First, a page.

Stories of Digital Radicals: Call for Submissions
18 Jul 2019
The newly formed Center on Digital Culture and Society (CDCS) at the University of Pennsylvania invites submissions of stories of digital radicals from around the world. A digital radical is a person with a radical relationship to digital technologies. This relationship could be reflected in an attitude or belief, a daily practice, a political act or commitment, a way of life, and more. As to what is radical about the relationship, we will leave it for you to decide. It could be about forms of disengagement from social media, or ways of deploying them for social and political causes. We welcome stories about both well-known public figures and ordinary individuals around us. They may be people you know directly, or people you know through the media or your research. The stories may be biographical or autobiographical. The important thing is that you have a story to tell about the individual, and your story illustrates a vision for what you think of as a radical approach to digital technologies. The current conditions of social media and technological developments demand radical new visions and new politics. Continue reading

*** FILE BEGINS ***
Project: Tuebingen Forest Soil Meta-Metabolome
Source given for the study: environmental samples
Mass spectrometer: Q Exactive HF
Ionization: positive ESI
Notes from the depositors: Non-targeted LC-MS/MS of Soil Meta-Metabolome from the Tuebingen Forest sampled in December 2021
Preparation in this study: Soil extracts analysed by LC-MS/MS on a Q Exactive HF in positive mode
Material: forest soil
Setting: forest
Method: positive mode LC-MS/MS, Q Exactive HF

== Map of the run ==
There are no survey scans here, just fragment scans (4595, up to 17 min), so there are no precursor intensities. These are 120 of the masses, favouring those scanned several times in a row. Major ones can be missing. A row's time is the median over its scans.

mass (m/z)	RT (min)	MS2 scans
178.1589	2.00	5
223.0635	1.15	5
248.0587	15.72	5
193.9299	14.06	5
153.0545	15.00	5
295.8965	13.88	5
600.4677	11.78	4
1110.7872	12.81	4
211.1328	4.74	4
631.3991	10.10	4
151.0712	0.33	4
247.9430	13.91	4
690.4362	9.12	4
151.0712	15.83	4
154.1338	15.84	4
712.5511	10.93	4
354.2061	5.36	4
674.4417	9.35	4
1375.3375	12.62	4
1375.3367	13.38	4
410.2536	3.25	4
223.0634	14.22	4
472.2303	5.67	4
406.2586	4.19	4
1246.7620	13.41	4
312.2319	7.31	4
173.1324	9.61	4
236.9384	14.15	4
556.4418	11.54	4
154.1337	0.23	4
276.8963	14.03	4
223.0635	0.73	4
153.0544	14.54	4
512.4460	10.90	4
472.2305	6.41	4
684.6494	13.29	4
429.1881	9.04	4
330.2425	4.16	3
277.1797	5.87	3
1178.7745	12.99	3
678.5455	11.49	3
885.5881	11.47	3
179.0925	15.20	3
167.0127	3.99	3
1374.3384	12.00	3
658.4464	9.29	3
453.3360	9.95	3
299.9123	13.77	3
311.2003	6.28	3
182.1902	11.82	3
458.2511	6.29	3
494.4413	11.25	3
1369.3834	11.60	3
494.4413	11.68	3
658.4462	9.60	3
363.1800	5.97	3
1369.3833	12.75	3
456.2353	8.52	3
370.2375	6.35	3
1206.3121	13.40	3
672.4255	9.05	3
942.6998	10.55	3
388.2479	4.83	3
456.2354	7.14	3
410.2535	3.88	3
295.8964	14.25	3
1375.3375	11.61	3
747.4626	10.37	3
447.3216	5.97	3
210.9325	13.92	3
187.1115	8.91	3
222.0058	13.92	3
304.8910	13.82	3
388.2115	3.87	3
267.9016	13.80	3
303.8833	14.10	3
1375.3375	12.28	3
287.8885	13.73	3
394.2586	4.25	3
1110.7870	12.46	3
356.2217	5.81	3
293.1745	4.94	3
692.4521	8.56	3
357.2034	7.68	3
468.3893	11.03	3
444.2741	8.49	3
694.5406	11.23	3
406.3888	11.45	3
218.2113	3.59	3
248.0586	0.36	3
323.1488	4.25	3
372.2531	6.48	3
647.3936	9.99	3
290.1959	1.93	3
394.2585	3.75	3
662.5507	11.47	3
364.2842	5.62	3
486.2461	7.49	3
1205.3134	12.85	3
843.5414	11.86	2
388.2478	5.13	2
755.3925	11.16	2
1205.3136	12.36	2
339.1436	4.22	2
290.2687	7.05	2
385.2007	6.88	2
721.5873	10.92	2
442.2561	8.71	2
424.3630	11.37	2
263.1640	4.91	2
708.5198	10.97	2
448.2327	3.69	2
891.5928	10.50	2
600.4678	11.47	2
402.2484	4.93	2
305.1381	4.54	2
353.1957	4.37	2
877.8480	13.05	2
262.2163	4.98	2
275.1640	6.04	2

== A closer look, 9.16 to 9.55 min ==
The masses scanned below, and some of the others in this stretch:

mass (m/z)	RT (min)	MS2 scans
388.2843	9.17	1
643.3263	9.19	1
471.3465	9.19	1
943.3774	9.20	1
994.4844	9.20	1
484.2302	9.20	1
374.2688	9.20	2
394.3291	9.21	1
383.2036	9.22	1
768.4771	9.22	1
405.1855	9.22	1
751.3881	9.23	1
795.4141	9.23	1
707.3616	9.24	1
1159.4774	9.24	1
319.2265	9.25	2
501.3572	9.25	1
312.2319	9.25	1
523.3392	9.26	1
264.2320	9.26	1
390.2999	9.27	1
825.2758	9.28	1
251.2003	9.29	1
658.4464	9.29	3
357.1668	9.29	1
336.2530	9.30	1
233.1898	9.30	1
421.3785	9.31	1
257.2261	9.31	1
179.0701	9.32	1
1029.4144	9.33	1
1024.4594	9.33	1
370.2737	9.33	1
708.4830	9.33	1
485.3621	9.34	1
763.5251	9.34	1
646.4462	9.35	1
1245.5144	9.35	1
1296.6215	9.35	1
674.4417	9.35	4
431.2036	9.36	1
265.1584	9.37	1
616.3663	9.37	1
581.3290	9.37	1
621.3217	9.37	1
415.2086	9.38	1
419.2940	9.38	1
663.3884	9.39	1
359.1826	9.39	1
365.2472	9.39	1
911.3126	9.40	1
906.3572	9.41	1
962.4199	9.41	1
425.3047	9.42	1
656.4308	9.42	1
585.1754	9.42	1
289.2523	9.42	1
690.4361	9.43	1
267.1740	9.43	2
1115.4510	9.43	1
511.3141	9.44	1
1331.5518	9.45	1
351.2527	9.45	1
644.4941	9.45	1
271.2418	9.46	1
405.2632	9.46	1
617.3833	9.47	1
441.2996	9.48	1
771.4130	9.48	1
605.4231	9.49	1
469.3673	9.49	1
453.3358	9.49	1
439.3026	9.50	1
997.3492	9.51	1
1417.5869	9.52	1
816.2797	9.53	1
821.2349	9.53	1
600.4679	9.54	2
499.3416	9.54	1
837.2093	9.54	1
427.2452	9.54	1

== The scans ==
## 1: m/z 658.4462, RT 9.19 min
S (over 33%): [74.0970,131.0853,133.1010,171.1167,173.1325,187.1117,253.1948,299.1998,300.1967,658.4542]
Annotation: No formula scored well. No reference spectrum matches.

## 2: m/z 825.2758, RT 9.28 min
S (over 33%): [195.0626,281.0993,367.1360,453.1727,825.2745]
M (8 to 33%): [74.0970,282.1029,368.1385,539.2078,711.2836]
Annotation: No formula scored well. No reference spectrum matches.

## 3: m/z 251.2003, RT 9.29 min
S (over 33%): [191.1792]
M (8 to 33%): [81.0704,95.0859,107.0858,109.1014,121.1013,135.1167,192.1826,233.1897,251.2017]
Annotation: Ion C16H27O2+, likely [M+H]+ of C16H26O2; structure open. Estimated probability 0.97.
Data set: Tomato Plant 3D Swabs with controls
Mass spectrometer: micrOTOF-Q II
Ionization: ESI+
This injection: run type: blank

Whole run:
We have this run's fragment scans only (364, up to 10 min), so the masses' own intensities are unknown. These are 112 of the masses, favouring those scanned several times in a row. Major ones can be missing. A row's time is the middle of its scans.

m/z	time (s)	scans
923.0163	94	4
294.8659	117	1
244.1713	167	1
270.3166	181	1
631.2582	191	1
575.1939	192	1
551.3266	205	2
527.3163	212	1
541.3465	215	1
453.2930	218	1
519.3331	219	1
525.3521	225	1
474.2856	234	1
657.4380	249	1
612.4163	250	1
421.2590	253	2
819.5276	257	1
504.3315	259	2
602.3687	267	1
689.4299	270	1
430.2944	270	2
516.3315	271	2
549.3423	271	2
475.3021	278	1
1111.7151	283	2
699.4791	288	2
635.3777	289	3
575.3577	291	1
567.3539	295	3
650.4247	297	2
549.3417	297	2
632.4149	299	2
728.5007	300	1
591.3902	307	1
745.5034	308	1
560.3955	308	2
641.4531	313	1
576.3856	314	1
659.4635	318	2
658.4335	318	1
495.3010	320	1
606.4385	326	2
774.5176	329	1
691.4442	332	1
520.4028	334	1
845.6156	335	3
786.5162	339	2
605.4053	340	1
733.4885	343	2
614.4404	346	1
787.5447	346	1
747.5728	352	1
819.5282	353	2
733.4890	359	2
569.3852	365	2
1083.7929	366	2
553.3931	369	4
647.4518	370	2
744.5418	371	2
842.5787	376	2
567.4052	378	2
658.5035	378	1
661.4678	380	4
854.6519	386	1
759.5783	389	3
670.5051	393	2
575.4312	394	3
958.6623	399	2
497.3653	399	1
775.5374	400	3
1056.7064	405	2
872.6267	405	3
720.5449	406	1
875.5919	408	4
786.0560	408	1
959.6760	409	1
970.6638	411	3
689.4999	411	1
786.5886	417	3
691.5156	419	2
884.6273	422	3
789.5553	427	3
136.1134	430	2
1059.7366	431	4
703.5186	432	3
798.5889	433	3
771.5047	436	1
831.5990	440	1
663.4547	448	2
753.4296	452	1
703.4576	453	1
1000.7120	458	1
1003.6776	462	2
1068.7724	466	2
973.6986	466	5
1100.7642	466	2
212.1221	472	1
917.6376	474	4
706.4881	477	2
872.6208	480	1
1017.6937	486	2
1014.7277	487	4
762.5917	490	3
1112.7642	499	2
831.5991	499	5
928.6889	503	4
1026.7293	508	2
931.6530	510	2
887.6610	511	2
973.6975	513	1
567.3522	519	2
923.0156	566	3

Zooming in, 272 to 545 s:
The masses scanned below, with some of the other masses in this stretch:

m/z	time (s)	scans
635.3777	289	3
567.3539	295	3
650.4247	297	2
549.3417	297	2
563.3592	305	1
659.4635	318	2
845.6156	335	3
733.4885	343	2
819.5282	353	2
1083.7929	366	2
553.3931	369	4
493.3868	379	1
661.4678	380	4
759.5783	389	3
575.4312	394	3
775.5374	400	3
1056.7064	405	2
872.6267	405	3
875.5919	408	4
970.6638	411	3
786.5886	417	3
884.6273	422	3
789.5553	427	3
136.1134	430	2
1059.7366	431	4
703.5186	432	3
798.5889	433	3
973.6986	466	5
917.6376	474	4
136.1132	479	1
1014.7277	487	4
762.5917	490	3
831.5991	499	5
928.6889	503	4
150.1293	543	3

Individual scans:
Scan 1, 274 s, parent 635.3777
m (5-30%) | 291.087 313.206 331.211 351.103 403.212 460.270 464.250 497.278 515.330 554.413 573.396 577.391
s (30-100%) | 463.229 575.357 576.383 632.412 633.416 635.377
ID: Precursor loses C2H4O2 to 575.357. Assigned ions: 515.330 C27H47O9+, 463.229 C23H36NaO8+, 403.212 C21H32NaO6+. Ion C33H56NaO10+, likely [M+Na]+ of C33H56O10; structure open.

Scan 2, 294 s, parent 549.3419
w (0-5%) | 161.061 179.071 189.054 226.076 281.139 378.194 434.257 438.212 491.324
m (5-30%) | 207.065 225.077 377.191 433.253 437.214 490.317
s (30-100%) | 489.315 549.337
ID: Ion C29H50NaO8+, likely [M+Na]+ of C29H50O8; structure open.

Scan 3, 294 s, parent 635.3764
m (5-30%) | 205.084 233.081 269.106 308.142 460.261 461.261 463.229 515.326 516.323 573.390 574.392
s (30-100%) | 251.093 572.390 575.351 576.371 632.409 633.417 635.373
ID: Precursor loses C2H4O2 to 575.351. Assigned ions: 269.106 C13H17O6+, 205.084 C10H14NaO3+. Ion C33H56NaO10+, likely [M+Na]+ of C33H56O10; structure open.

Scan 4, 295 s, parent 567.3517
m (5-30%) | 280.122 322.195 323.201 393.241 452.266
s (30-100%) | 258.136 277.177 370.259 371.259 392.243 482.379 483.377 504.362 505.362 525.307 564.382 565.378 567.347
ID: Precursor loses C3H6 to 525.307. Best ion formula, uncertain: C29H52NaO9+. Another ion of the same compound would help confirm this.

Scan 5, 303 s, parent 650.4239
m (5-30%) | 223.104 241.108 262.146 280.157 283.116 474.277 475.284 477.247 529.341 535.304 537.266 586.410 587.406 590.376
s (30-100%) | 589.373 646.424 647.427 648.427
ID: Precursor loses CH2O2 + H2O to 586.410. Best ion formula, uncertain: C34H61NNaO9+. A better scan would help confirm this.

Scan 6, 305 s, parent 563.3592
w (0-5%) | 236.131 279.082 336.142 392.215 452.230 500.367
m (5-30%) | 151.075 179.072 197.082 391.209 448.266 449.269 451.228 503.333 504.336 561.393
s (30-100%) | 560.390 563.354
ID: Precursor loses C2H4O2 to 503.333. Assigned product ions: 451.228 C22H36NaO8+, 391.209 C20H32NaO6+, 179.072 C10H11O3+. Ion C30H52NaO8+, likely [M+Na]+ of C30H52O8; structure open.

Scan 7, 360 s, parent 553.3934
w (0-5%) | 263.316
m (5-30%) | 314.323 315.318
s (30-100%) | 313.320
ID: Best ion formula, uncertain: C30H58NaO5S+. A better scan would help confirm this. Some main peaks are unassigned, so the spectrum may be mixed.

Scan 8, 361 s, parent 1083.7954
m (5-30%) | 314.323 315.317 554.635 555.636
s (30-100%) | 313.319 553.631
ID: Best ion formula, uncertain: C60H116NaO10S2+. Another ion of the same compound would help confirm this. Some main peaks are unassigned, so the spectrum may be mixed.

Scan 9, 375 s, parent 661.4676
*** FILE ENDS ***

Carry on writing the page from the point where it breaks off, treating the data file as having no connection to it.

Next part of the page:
Source: NYT (7/12/19)
‘We’re Almost Extinct’: China’s Investigative Journalists Are Silenced Under Xi
阅读简体中文版 | 閱讀繁體中文版
By Javier C. Hernández
Zhang Wenmin in Chengdu, China, in January. Once a widely read investigative journalist, she now has to live mostly off her savings. Credit: Giulia Marchi for The New York Times
BEIJING — She was once one of China’s most feared journalists, roaming the country uncovering stories about police brutality, wrongful convictions and environmental disasters. But these days, Zhang Wenmin struggles to be heard.